Notes to exclude applying foreign rules to the succession of a Maltese title of Nobility.


The article at  (“La necessità del Regio Assenso (Reale Beneplacito) nella legislazione nobiliare napoletana con particolare riferimento alla Successione femminile dei titoli nobiliari”) contradicts the position described (“Notes on succession of Maltese titles of Nobility since 1798”). The latter demonstrates the historic need for a female to obtain consent from the Fons Honorum to succeed even a merely honorific title, whilst the former excludes this requirement altogether. 

Very few of the grants issued by the Grand Masters during their government of Malta make specific allowance for female succession. These are regarded as exceptional to the general rule which favours male-to-male succession as expressed in the 1739 and 1795 legislation. 

Some Maltese titles which do not make provision for female succession, have been succeeded by males descending in the female line but this, it must be stressed, is not the result of a reading of the grant but the result of an interpretation of the Maltese rule of primogeniture as seen in the Supplementary Report of the said Commissioners when they considered the title of Grua.

Contrary to the position that may be under Neapolitan law, Maltese law and history indisputably records investitures even in regard to merely honorific titles which do not have any lands attached to them. 

For example, we find the 1737 investiture of Ercole Martino Testaferrata, the 1783 investiture of Paola Gatto Moscati, the 1784 investiture of Giuseppe Testaferrata Viani and that of Calcedonio Azzopardi in 1788. All these investitures refer to the succession of purely honorific titles to which no land was attached, namely Gomerino, Benwarrad, Tabria and Buleben. The greater number of titles created by the Grand Masters were honorific without any requirement of land tenure. However, all required an investiture irrespective of whether the successor was male or female.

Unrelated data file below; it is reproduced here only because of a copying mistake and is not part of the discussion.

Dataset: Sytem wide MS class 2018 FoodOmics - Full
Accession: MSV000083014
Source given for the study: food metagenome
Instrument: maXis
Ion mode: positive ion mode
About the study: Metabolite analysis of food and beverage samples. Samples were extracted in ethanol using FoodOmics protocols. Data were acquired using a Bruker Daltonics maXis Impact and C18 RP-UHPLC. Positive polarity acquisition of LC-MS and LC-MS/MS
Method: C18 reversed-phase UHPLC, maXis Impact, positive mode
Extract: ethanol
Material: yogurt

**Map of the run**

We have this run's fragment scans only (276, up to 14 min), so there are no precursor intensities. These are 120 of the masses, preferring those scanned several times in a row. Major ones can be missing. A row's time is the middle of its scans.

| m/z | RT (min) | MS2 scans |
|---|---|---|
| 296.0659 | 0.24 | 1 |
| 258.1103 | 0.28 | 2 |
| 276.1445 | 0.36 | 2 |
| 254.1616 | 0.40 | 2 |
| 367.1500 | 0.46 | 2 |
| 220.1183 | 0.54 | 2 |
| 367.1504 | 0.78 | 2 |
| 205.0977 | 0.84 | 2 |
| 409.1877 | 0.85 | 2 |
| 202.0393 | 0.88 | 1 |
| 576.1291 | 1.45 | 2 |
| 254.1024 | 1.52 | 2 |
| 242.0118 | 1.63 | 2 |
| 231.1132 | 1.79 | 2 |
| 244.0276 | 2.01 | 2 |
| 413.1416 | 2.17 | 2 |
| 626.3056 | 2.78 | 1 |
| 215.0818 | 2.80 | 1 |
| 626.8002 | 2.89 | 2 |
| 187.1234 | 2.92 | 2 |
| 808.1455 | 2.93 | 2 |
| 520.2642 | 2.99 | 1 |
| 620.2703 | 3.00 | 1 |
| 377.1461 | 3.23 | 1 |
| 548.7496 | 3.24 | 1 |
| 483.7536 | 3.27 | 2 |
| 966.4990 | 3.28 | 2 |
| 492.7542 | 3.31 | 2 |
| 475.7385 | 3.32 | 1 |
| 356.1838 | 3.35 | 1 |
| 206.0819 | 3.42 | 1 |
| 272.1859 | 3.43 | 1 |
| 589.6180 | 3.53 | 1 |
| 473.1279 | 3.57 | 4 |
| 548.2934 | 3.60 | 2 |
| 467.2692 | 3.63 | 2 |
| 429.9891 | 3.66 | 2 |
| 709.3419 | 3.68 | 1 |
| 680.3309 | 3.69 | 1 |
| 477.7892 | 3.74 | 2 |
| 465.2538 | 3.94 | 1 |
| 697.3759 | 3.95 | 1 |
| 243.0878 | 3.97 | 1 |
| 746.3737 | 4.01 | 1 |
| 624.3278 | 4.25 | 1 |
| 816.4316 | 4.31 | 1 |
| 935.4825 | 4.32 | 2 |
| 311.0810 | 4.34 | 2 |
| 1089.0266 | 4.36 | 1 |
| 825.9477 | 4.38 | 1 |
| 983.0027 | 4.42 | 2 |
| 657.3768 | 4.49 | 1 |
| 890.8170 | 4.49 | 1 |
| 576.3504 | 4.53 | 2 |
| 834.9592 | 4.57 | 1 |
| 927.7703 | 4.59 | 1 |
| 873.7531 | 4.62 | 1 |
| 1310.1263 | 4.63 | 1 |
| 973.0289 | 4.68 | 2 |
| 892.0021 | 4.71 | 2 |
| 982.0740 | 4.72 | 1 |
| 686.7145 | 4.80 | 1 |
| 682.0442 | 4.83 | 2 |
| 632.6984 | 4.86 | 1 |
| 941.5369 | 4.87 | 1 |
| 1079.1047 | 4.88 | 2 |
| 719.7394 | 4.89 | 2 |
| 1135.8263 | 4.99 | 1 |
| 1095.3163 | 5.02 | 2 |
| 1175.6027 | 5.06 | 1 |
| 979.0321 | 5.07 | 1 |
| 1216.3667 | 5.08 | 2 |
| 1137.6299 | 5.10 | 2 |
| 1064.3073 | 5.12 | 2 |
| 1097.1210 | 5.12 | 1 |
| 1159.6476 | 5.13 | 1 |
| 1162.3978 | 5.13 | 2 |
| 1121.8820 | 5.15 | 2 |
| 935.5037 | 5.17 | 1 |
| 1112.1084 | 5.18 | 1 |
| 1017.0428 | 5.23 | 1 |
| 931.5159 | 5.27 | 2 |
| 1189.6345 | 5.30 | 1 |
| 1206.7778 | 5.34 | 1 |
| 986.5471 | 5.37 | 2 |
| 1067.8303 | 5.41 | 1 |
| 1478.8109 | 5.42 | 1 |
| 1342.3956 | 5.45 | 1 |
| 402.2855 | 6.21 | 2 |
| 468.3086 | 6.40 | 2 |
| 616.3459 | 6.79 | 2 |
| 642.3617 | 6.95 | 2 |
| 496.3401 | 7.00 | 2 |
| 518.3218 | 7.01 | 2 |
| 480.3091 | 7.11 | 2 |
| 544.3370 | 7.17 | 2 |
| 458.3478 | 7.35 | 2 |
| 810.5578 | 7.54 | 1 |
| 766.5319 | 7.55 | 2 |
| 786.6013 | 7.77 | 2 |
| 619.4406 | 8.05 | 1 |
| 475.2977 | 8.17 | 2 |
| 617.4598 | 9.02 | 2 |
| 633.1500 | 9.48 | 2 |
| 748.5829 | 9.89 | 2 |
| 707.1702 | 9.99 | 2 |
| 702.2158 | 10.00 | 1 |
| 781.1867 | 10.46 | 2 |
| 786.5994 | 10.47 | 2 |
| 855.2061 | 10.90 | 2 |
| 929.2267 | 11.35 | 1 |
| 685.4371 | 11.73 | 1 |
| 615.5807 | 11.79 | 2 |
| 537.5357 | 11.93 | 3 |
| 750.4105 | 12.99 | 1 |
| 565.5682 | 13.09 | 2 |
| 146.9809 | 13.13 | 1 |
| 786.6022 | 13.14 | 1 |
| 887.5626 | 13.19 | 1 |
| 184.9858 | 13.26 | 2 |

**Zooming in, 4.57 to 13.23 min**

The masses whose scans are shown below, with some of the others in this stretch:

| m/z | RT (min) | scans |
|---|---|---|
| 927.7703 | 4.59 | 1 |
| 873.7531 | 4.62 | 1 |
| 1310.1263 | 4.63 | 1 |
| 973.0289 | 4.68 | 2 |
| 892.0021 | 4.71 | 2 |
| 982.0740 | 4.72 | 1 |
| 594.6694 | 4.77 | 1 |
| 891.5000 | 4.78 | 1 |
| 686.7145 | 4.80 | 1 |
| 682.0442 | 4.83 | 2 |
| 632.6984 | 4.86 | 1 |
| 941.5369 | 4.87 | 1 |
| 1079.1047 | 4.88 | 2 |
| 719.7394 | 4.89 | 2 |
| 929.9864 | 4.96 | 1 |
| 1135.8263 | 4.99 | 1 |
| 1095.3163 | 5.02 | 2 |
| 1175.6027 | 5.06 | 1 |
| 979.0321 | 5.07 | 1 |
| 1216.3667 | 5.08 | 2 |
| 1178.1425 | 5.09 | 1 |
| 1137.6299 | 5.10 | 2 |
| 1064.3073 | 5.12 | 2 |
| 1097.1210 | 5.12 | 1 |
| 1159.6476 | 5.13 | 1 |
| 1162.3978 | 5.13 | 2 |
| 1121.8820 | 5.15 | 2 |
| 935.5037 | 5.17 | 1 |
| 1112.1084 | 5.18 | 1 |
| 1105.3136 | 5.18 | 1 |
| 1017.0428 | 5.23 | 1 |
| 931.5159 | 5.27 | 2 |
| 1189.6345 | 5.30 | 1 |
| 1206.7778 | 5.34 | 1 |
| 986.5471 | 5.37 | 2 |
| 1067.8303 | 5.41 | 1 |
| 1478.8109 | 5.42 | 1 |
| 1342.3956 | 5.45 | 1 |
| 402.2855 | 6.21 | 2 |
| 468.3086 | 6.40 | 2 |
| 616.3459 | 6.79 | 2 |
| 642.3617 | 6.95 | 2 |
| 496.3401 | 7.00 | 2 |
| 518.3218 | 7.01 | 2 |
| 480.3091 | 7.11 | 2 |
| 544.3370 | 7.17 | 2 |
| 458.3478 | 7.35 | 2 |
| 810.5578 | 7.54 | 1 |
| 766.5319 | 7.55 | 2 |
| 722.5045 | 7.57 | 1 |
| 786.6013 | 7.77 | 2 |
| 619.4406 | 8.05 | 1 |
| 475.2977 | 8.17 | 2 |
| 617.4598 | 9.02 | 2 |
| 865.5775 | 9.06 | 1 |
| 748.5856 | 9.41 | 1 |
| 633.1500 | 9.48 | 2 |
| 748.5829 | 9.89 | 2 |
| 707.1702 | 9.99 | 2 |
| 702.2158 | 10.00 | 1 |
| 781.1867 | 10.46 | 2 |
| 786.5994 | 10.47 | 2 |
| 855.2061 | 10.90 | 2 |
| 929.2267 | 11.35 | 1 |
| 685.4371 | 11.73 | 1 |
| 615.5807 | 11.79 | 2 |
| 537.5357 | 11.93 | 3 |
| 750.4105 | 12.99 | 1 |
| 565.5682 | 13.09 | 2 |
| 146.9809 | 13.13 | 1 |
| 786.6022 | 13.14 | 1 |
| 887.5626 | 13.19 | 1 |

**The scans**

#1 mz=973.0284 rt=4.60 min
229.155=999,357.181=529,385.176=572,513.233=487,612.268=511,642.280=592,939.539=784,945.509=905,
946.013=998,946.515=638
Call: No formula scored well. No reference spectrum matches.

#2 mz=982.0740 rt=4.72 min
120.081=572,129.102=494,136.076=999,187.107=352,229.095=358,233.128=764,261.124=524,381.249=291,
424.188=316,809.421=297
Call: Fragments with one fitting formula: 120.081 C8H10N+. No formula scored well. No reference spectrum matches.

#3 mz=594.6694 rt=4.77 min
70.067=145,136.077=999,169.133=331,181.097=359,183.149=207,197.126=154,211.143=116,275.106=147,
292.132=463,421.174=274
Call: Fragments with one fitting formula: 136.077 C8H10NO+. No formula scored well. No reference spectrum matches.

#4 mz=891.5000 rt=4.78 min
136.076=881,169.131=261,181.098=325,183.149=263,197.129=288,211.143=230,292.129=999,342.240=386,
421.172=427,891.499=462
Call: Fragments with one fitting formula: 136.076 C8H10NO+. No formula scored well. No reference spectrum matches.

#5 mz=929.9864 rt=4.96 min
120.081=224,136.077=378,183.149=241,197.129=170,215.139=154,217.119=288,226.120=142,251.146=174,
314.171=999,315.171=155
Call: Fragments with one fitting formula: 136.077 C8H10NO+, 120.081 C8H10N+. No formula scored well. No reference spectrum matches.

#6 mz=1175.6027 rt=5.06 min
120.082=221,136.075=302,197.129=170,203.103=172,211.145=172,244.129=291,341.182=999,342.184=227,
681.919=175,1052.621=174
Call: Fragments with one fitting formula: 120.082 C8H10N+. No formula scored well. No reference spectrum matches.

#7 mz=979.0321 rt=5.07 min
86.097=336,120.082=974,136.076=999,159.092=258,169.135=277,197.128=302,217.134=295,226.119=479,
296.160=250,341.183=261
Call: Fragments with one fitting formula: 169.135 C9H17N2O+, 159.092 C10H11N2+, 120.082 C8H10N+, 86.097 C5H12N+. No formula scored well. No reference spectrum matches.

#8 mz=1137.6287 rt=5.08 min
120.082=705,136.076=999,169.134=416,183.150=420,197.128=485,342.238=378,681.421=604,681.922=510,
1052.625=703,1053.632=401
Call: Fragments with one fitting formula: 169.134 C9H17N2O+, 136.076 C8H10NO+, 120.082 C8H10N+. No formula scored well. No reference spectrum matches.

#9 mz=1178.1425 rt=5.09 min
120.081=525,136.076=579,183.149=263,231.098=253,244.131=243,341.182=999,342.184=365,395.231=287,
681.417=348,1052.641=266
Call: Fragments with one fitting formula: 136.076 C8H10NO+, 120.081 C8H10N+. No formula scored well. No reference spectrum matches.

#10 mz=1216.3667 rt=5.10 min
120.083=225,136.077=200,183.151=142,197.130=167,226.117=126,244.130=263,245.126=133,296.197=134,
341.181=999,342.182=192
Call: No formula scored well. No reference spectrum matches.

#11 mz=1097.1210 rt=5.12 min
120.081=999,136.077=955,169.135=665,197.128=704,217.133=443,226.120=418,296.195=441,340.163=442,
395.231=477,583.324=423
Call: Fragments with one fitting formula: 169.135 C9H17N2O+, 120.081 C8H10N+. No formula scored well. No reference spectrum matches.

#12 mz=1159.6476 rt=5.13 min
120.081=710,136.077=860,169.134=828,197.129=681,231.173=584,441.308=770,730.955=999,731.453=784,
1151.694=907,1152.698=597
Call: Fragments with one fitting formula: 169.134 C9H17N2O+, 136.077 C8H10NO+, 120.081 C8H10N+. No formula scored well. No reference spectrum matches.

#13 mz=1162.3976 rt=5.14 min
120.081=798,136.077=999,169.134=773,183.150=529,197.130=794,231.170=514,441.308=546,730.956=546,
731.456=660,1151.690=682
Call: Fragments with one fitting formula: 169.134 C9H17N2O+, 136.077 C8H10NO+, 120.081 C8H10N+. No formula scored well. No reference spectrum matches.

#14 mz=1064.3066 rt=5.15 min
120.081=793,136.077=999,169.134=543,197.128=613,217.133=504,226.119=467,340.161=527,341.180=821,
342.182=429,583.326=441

This requirement was no different to that where “titled-properties” were concerned where the possession of a determinate property held in fief gave rise to a title. Thus in the case of the fief of Ghariescem et Tabia we find the investitures dated 1678, 1721 and 1797. The only other titled fief identified by a Royal Commission appointed to enquire into the claims of the Maltese Nobility was that of Djar el Bniet et Bucana.

It may be that Neapolitan titles did not have to satisfy this requirement as explained in but the documented, historic Maltese record proves a different rule insofar as Maltese titles are concerned. 

It should be remembered that a Maltese title of nobility is regulated by the grant by which it was created as well as the general laws enacted by Grand Masters Vilhena (1725), Despuig (1739) and Rohan (1795). Maltese legislation has nothing to do with Neapolitan or Italian law. 

On the other hand, Neapolitan and Italian law may affect those titles which, in Malta, are regarded as foreign originating in the Kingdom of Naples. For example the title of Castel Cicciano (1695) is Neapolitan in origin, and therefore a foreign title insofar as Malta is concerned. 

The error of applying a foreign rule to a Maltese title is found in the published succession of the baronial title of Gomerino created in 1710. Many publications report that title to have been succeeded in 1713 and 1744 which are the dates when the property of Gomerino was transferred from Paolo Testaferrata to his elder son Fabrizio, and from Fabrizio to his younger brother Ercole Martino. In fact these publications ignore the 1737 investiture altogether. One could argue – at best – that the tenure of the Gomerino property gave rise to a separate title of a “titled-property” which is perfectly acceptable in many pre-Savoian Italian states, and appears to have obtained a general acceptance in Malta. But this should not be confused with the transmission of the principal honorific title created in 1710 which was succeeded in 1737 in accordance with Maltese law. One says “at best” because the Royal Commission described the Gomerino property as “allodial” not “in fief”. Because of the application of the foreign rule, there are two conflicting positions insofar as the title of Gomerino is concerned, one line asserting its primogenital right under the 1737 succession of the title, the other asserting its hereditary right under the 1713 and 1744 transmissions of the property.